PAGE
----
I'd occasionally speculated as to why a film about the Amiens prison raid hasn't been made (details here, here and here) and particularly triggered recently by Sir Peter Jackson's decision to remake the Dam Busters movie, another unnecessary fly-over of well bombed dams in my opinion. Even more ironic is that as Jackson is a New Zealander, one might think he'd be interested in Operation Jericho as it featured several New Zealand airmen in an RNZAF Squadron, deserving of at least one feature film.
But there were films of the raid. A treasure is the film of the actual raid shot at the time, a not inconsiderable achievement, and unlike any commercial film a primary if partial source of the event. An extract of the film is on the Pathe newsreel website here and the image above is I think a still from that film.
Secondly there was a post-war French film (details here and here) but one that focuses more on the details of the prisoners than on the technical achievement of the operation. It also looks rather like what you'd get with a modern Hollywood director got hold of it, starting with the overwrought poster from here seen above, or as the French site says: "" Zut Alors.
Dave Homewood, a fellow writer and researcher, but from New Zealand found (on a now defunct website) the following description:
Dir: HENRI CALEF, FRANCE 1945
Lang.: FRENCH; Length: 95 Minutes
Once the French film industry was able to make WWII epics, it did so with a vengeance. Jericho is the true story of the bombing of the Nazi-held prison at Amiens. It is argued that, while the RAF took an enormous public-relations risk in the bombing, the end result was largely salutary, resulting in freedom for 50 French hostages. The dramatic portions of the film share space with newsreel footage of the actual attack. One of the better films of its kind, Jericho failed to make a dent in the U.S. market, which at the time was inundated with war pictures.
The sole reader review on IMDb contains the following:
1944: A train full of petrol has stopped in the station of Amiens. The German army, still occupying France, fears sabotage. So they decide to take 50 hostages: if the resistant fighters attack the train,they will be shot.
Brilliant scenes: The sleepy town where people hide,afraid of the boots marching in the streets.
The city council,who has got to choose the hostages. "We've got to put our names at the top of the list" says the mayor. But two members are frightened and they resign their mandate.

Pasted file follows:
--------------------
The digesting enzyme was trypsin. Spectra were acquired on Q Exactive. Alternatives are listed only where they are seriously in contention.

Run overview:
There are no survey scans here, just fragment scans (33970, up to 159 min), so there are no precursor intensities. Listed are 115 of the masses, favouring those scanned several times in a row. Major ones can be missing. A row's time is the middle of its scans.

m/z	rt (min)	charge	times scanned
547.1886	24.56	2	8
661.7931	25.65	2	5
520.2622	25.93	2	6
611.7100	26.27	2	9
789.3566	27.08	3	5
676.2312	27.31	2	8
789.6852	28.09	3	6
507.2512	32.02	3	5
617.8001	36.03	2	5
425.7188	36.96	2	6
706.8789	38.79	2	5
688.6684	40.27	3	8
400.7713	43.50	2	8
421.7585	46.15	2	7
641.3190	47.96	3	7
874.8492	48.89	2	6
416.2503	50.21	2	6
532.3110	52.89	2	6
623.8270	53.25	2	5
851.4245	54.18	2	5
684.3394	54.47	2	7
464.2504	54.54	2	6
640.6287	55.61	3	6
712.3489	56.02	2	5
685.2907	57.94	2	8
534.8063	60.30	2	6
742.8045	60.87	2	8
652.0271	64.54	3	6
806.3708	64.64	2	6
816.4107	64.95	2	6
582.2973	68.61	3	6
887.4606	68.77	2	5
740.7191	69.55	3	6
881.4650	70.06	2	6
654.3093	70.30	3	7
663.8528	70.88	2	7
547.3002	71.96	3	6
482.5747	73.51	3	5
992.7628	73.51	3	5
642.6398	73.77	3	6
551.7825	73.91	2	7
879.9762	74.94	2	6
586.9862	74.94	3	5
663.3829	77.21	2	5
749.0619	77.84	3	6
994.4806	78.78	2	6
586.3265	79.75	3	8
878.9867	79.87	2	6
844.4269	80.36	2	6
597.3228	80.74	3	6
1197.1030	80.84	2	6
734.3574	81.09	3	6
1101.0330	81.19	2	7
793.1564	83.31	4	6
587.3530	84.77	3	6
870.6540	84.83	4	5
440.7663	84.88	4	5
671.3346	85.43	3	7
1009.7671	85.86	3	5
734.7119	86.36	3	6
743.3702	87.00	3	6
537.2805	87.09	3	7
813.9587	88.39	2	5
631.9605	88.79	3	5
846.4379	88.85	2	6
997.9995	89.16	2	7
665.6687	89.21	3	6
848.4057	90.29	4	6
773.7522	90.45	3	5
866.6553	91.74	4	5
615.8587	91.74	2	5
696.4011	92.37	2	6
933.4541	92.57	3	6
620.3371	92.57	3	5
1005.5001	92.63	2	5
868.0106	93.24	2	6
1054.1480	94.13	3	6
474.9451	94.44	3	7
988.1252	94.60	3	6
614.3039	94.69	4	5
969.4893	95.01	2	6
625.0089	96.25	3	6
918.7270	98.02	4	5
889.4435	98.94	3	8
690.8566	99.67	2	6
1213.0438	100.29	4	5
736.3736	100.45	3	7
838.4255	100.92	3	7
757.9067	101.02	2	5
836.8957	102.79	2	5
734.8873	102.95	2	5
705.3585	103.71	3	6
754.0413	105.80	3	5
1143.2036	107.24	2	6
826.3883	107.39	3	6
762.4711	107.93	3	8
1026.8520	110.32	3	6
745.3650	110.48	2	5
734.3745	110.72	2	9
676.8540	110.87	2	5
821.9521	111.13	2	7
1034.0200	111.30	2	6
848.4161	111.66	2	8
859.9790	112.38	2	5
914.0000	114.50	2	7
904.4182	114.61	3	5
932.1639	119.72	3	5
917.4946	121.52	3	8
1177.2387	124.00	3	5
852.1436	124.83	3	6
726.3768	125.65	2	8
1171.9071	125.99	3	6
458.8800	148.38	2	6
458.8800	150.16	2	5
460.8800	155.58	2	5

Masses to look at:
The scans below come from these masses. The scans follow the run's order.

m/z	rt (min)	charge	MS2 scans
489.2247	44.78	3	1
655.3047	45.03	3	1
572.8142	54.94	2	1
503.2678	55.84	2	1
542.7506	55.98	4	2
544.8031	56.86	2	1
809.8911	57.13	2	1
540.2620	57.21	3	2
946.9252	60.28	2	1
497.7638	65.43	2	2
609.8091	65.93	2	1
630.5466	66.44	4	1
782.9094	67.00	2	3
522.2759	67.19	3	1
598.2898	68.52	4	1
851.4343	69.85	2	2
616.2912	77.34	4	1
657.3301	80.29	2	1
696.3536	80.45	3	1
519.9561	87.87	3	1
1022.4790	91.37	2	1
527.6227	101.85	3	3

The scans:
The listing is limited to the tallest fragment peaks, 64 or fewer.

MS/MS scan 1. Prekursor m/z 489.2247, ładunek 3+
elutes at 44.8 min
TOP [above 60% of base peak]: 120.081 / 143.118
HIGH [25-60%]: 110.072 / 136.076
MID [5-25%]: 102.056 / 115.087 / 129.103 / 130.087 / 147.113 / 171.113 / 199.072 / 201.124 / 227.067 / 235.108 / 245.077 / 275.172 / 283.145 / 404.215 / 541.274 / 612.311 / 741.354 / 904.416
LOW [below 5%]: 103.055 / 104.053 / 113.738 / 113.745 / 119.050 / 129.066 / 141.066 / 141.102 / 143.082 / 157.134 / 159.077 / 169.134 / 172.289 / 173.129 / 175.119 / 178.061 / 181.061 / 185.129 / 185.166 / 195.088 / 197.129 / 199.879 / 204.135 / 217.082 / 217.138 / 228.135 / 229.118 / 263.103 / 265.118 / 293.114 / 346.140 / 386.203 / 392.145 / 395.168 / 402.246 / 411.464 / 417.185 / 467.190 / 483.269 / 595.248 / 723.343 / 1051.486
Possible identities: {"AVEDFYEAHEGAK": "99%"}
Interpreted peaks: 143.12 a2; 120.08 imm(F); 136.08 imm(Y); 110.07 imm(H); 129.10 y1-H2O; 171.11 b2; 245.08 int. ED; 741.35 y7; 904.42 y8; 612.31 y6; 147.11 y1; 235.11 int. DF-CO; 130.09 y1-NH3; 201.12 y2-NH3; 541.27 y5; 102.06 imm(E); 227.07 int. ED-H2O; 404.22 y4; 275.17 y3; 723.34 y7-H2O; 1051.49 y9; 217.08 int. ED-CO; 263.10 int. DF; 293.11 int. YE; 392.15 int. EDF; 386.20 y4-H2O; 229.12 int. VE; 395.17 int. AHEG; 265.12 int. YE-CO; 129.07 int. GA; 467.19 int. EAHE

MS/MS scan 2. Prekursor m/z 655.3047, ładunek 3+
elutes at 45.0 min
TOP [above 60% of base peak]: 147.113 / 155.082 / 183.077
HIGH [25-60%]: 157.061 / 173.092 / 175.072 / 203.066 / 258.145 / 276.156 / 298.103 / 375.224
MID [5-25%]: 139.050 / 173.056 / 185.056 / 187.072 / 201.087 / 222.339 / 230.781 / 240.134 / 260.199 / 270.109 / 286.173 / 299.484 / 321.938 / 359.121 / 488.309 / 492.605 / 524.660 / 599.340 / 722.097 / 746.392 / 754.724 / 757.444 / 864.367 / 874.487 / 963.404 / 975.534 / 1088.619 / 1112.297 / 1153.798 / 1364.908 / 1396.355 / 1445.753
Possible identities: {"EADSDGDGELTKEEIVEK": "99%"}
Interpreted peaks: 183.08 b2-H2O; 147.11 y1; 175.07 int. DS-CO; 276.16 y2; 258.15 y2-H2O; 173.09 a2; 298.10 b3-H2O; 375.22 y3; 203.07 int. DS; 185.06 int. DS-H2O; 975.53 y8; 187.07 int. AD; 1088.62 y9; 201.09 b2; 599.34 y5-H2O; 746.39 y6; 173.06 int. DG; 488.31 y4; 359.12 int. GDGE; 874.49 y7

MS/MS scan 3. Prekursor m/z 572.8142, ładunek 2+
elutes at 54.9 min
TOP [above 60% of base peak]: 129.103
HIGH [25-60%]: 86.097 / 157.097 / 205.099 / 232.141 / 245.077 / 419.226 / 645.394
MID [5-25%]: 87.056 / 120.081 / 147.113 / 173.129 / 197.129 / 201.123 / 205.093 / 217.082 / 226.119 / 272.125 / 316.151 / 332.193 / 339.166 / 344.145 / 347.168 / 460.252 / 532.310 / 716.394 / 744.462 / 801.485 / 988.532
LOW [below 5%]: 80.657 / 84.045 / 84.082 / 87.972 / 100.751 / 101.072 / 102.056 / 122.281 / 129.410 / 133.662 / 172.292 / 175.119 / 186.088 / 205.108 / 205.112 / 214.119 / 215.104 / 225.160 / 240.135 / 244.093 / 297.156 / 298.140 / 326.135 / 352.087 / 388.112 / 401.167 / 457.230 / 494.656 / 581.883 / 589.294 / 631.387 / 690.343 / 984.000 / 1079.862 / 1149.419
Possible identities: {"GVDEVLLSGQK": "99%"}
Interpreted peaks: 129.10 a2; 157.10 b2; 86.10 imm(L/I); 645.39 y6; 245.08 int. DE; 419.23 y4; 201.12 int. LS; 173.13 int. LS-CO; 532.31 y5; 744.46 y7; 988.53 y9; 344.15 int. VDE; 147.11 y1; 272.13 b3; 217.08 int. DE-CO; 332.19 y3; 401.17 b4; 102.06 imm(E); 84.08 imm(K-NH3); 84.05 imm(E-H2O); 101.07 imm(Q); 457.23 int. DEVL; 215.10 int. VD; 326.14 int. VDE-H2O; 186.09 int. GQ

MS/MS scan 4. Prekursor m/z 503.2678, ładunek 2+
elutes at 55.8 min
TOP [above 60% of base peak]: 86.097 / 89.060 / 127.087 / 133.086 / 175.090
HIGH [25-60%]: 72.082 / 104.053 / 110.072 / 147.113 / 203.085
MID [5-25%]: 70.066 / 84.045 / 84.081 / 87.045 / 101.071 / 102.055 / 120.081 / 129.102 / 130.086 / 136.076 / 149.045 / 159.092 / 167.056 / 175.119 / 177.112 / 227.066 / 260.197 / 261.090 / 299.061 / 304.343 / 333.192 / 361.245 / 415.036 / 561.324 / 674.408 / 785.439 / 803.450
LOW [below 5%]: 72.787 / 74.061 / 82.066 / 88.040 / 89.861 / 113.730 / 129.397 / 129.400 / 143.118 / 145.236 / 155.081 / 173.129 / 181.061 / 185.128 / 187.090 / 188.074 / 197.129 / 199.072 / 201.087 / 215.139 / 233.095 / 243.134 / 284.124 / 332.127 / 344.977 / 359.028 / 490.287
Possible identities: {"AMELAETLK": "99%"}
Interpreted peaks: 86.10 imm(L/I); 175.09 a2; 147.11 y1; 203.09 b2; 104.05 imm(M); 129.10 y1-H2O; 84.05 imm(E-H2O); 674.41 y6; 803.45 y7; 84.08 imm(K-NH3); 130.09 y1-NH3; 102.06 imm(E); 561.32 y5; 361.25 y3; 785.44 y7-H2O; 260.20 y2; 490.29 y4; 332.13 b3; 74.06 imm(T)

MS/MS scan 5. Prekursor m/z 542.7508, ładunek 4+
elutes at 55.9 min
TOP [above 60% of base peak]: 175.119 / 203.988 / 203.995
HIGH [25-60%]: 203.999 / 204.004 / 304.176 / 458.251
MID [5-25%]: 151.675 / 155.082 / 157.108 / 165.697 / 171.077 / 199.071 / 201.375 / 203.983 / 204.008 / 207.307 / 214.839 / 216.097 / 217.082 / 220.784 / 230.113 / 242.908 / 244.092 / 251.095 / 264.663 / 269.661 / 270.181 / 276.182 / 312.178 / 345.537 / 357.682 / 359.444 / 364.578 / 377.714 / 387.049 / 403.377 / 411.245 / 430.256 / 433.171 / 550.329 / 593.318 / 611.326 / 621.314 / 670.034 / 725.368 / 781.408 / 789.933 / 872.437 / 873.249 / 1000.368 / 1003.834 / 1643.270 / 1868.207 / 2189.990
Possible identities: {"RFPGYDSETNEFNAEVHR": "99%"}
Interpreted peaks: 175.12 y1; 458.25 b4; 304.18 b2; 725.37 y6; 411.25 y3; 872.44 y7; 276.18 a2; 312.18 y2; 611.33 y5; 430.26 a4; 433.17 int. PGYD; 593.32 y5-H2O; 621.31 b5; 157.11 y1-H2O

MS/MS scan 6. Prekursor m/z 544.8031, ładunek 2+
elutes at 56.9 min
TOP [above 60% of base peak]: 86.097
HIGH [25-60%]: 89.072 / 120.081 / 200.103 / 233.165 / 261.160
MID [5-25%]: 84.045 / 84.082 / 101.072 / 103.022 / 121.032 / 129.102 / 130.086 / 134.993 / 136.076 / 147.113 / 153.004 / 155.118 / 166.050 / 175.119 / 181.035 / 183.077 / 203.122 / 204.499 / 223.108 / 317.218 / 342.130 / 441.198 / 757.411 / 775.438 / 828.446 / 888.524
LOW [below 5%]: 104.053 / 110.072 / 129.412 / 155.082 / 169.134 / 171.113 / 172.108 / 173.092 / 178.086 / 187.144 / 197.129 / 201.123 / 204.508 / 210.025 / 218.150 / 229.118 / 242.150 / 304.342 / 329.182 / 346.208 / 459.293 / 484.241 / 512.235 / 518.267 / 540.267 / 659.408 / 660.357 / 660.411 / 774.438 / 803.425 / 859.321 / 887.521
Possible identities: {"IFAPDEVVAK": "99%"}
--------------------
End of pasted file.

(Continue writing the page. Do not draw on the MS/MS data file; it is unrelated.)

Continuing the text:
The scenes in the jail, where a man (Pierre Brasseur) is so afraid of dying he'd do anything to save his life, even boot-licking: "I know where the commies and the Jews are" he shouts at the soldiers.
But it's the long sequence in the church were the hostages are imprisoned which climaxes the film. Calef avoids the usual cliché that all French people were brave resistance fighters; among these 50 people, some of them rebel, they are afraid to die,they cannot stand that dawn which is inexorably approaching. In the priest' s pulpit, Morin (Brasseur) has gone completely mad, his terror knowing no bounds. His attitude is in direct contrast to that of Simone who bravely enters the jail between two soldiers. She too is to be shot with the fifty men.
(Minor edits for grammar & punctuation.)
Back in 1945 the RAF could provide a Squadron's worth of Mosquitoes. As Colin Ford recalls:
Mosquitoes of No.487 (RNZAF) Squadron during September 1945 were flying during filming of a documentary movie titled "Jericho", a recreation of the Amiens Prison raid. After being renumbered No.268 Squadron in October 1945 they continued that flying activity sporadically until mid November 1945 when the big flying scenes were filmed which included a full Squadron formation and flights making dummy attacks over the Amiens Prison accompanied by a photographic Mosquito from No.69 Squadron. A number of the pilots and navigators who had to fly their Mosquitoes up to Paris for certain parts of the filming took advantage of the visits for some R&R. One of the scenes the Squadron filmed using the aircrew at the time was the full Squadron raid briefing.
The film might be of interest for the flying, but the somewhat over-dramatic description doesn't really appeal otherwise.
We should have an airworthy Mosquito in 2011, while there have been none flying since the tragic demise of the British aerospace T.3 RR299. In the meantime, lacking the real thing, for a rather well put together film of completely CGI Mosquitoes, see the famous short demonstration by Tochy called Merlins, here.